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The Doors Anthology Box Set 'Night Divides the Day' Out in January

Compiled with 'unlimited access to the Doors' archive,' the limited edition box set features new and archival interviews and rare photographs.

the doors anthology
Source: Genesis Publications/Republic Media

The story of the Doors will be told in the new officially sanctioned anthology 'Night Divides the Day.'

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The story of the Doors will be told in the new officially sanctioned anthology Night Divides the Day, which will be released in January 2025, ahead of the iconic band's 60th anniversary, via Genesis Publications.

Compiled with "unlimited access to the Doors' archives," the 50,000 word book features new interviews with the band's surviving members Robby Krieger and John Densmore, archival interviews with the late Jim Morrison and Ray Manzarek, and contributions from Van Morrison, the Turtles' Mark Volman, Slash, Nile Rodgers, Nancy Sinatra, and Simple Minds' Jim Kerr.

Nirvana bassist Krist Novoselic wrote the foreword and Gustavo Dudamel, the renowned conductor who currently serves as music and artistic director of the Los Angeles Philharmonic, provided the afterword.

Night Divides the Day also includes rare childhood photos, song lyrics, poster artwork, movie stills, previously unseen album cover outtakes, and specially photographed vintage guitars, microphones, keyboards, amps, and more sourced from the band's archives.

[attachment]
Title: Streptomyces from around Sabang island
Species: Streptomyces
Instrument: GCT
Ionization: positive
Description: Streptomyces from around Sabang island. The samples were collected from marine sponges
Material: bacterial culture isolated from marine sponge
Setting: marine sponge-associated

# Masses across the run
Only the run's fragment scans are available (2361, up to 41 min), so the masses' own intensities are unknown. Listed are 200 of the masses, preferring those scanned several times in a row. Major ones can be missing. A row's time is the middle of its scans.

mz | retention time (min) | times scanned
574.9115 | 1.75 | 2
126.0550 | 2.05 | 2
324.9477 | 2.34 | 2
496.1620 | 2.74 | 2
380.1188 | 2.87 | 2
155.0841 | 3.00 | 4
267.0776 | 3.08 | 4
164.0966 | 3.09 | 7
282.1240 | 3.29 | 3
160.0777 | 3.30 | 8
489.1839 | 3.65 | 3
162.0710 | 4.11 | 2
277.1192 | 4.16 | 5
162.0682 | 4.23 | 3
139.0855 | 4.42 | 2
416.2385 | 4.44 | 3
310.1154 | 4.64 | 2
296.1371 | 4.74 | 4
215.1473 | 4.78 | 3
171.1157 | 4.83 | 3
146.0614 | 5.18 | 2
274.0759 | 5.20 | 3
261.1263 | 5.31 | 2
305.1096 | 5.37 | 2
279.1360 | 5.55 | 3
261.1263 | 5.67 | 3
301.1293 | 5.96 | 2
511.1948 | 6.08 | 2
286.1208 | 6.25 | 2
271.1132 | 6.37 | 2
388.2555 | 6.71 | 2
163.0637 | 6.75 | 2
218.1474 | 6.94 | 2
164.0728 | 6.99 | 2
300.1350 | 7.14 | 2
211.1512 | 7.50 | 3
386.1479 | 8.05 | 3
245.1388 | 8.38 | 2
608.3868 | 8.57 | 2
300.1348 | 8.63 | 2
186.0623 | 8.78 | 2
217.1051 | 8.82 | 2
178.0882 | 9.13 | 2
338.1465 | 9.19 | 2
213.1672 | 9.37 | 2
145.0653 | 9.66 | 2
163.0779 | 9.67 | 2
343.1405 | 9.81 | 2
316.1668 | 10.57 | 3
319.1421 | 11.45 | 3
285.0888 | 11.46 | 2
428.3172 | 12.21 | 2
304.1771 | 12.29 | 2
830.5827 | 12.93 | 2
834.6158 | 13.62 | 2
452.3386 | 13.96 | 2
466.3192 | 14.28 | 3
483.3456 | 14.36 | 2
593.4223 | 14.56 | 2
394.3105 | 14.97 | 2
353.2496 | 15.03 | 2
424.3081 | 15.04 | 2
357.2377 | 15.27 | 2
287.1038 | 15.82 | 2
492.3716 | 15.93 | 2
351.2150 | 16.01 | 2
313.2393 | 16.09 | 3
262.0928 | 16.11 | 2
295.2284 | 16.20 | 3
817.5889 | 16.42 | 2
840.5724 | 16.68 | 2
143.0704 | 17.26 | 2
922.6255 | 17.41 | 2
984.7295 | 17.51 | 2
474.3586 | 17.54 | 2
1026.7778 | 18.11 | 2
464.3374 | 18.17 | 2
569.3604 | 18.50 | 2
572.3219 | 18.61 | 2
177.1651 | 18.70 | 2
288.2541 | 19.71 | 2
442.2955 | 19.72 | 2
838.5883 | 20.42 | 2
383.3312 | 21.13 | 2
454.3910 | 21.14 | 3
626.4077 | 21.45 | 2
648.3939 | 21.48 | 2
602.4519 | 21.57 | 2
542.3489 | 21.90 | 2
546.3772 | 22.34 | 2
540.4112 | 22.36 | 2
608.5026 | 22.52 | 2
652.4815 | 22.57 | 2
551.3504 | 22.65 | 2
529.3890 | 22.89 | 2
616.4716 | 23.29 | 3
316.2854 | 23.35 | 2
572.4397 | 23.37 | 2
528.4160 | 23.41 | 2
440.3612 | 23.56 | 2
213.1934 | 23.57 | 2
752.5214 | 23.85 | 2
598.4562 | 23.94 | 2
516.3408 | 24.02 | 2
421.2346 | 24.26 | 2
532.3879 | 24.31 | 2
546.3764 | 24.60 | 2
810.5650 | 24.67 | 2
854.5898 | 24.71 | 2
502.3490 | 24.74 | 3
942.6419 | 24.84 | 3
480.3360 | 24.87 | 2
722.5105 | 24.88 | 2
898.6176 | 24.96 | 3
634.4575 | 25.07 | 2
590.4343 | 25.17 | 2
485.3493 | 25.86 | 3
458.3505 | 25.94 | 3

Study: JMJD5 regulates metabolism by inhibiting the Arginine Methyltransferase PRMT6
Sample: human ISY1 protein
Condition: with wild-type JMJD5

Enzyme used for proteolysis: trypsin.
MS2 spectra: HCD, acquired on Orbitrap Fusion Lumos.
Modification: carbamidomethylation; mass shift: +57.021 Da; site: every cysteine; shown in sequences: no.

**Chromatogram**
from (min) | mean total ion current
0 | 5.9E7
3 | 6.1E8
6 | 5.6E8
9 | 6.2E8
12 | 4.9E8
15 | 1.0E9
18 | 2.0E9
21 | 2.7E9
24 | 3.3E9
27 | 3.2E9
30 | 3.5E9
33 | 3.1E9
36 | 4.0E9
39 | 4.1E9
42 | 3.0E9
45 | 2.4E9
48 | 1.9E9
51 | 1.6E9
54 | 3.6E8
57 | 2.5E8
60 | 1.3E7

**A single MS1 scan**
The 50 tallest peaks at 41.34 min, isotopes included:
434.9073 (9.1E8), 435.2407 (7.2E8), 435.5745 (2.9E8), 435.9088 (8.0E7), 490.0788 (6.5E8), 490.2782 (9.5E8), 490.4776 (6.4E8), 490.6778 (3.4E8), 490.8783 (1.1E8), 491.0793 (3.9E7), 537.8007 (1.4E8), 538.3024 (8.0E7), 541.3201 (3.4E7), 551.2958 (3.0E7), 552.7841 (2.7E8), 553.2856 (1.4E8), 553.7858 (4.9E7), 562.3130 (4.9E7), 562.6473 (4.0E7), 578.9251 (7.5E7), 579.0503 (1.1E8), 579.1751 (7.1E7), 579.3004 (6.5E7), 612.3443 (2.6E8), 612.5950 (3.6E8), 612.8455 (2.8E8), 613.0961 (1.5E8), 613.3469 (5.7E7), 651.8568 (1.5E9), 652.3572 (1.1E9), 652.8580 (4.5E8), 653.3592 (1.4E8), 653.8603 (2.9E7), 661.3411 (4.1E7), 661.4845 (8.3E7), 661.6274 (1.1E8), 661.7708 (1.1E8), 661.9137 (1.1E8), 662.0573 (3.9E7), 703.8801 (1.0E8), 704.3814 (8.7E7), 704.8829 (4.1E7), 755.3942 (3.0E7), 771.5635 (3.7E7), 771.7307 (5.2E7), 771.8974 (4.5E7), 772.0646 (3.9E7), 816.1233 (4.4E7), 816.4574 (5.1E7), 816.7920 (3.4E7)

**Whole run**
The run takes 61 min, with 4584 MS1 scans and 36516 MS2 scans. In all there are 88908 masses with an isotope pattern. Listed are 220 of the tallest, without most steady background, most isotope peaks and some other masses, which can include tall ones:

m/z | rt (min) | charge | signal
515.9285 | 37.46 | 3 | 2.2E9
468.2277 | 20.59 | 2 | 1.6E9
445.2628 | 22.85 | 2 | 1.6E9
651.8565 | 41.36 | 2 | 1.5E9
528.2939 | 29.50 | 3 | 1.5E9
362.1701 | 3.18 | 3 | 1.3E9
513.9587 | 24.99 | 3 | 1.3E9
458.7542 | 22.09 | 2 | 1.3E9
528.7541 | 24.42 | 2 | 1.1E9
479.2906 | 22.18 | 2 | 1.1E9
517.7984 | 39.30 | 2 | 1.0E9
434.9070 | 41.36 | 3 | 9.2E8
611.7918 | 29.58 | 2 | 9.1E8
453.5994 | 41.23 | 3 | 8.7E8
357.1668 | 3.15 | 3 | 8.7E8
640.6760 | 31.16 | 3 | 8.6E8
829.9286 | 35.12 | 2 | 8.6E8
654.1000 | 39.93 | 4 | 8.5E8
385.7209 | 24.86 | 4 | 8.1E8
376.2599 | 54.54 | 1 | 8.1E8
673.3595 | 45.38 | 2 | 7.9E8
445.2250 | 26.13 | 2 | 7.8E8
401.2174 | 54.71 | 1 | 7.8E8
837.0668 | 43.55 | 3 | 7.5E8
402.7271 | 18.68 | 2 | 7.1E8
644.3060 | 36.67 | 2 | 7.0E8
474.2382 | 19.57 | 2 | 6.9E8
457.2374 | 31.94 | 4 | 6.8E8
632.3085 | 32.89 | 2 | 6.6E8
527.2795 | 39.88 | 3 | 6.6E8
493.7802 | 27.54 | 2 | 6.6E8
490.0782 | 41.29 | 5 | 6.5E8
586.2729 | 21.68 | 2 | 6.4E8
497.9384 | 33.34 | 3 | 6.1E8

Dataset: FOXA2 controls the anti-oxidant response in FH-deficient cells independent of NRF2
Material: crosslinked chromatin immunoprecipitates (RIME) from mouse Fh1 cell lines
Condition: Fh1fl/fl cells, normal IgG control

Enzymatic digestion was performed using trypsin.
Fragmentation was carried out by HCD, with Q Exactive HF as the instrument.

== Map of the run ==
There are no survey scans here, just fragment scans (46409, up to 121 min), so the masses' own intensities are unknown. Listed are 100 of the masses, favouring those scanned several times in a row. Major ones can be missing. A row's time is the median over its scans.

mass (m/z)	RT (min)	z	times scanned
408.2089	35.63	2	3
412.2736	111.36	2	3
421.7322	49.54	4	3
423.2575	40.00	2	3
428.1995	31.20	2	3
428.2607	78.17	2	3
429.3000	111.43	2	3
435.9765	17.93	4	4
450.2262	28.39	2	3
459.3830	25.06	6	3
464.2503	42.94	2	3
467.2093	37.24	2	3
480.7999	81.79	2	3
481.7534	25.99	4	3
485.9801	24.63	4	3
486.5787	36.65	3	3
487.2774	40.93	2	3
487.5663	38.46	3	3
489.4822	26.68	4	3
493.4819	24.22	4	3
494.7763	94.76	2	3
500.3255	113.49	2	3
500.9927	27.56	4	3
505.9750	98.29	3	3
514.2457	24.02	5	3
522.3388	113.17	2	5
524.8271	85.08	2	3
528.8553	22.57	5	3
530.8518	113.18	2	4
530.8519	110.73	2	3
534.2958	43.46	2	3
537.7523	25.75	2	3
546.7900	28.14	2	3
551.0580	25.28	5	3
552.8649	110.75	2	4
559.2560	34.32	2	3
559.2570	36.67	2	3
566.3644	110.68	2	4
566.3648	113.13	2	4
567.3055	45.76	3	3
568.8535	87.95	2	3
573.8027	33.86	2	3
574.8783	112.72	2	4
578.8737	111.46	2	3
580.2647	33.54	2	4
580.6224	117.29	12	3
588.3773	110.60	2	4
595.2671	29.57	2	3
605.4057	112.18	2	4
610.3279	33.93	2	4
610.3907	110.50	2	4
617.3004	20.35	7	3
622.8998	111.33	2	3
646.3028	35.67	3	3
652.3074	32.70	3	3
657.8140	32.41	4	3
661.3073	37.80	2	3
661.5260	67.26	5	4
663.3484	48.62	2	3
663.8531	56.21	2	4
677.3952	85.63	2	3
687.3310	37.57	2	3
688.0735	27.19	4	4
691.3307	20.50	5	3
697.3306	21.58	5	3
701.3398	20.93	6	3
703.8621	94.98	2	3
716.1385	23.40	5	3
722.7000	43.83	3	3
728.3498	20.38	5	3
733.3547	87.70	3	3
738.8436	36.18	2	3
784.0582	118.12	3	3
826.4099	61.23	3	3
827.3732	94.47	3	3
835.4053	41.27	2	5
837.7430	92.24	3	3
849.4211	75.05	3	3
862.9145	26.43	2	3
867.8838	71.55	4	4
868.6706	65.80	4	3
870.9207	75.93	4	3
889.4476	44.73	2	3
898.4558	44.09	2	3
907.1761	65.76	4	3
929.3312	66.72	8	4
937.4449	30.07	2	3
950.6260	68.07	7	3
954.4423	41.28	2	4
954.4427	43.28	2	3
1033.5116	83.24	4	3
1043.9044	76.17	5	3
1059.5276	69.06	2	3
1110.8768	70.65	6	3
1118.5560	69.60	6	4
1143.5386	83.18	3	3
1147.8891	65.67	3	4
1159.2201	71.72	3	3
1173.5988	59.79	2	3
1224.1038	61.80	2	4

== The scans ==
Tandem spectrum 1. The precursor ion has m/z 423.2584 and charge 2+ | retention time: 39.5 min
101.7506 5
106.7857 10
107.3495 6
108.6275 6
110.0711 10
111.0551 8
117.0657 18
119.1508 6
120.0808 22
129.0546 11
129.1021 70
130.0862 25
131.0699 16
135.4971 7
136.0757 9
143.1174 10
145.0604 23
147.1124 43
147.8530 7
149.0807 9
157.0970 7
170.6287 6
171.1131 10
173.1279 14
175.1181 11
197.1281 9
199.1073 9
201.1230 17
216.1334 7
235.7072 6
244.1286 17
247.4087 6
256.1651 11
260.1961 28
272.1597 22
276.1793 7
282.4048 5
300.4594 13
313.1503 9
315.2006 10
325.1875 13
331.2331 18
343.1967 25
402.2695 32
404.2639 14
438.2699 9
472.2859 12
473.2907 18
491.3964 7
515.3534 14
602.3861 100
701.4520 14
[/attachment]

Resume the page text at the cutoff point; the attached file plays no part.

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The book is available only in a special box set limited to 2000 numbered copies available in two different editions.

The collector edition, limited to 1650 copies, is signed by drummer John Densmore and guitarist Robby Krieger and comes with a 24-page replica program from the Doors' 1968 tour, a booklet reproducing the master tape boxes of six albums, and a 7-inch vinyl picture disc record with rare demo recordings of "Hello, I Love You" and "Moonlight Drive" remastered by original recording engineer Bruce Botnick.

The deluxe edition, even more limited to just 350 copies, also boasts five previously unpublished photo prints of the Doors at the Whisky a Go Go during their tenure as the house band in 1966.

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The Doors
Source: MEGA

Morrison died at age 27 in 1971.

"We were reflecting on our own career as it was happening," Jim Morrison said in an archival interview republished in the book. "It's not that we were trend-conscious, we were doing exactly what we would have been doing anyway, but it came at the right time."

"We were just a bunch of psychedelic guys trying to spread the word and the feel of what it was like to be high in Venice back in the mid-sixties. And boy, was it a good feeling to watch that sun set into the middle of the ocean and feel that peace, and to feel at one with the universe," Ray Manzarek added.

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"We didn't sit down and have a meeting to say, 'Hey, we want to change the minds of people.' We didn't say it but we enjoyed doing it," said John Densmore. "We could see it happen, we could feel it in concerts, that sociologically, besides musically, it was affecting people. And what a high that is."

Robby Krieger added, "I think the Doors have remained popular because of the amount of great songs. We never let a song on an album unless we all loved it."

Night Divides the Day - The Doors Anthology is out in January 2025. You can pre-order it here.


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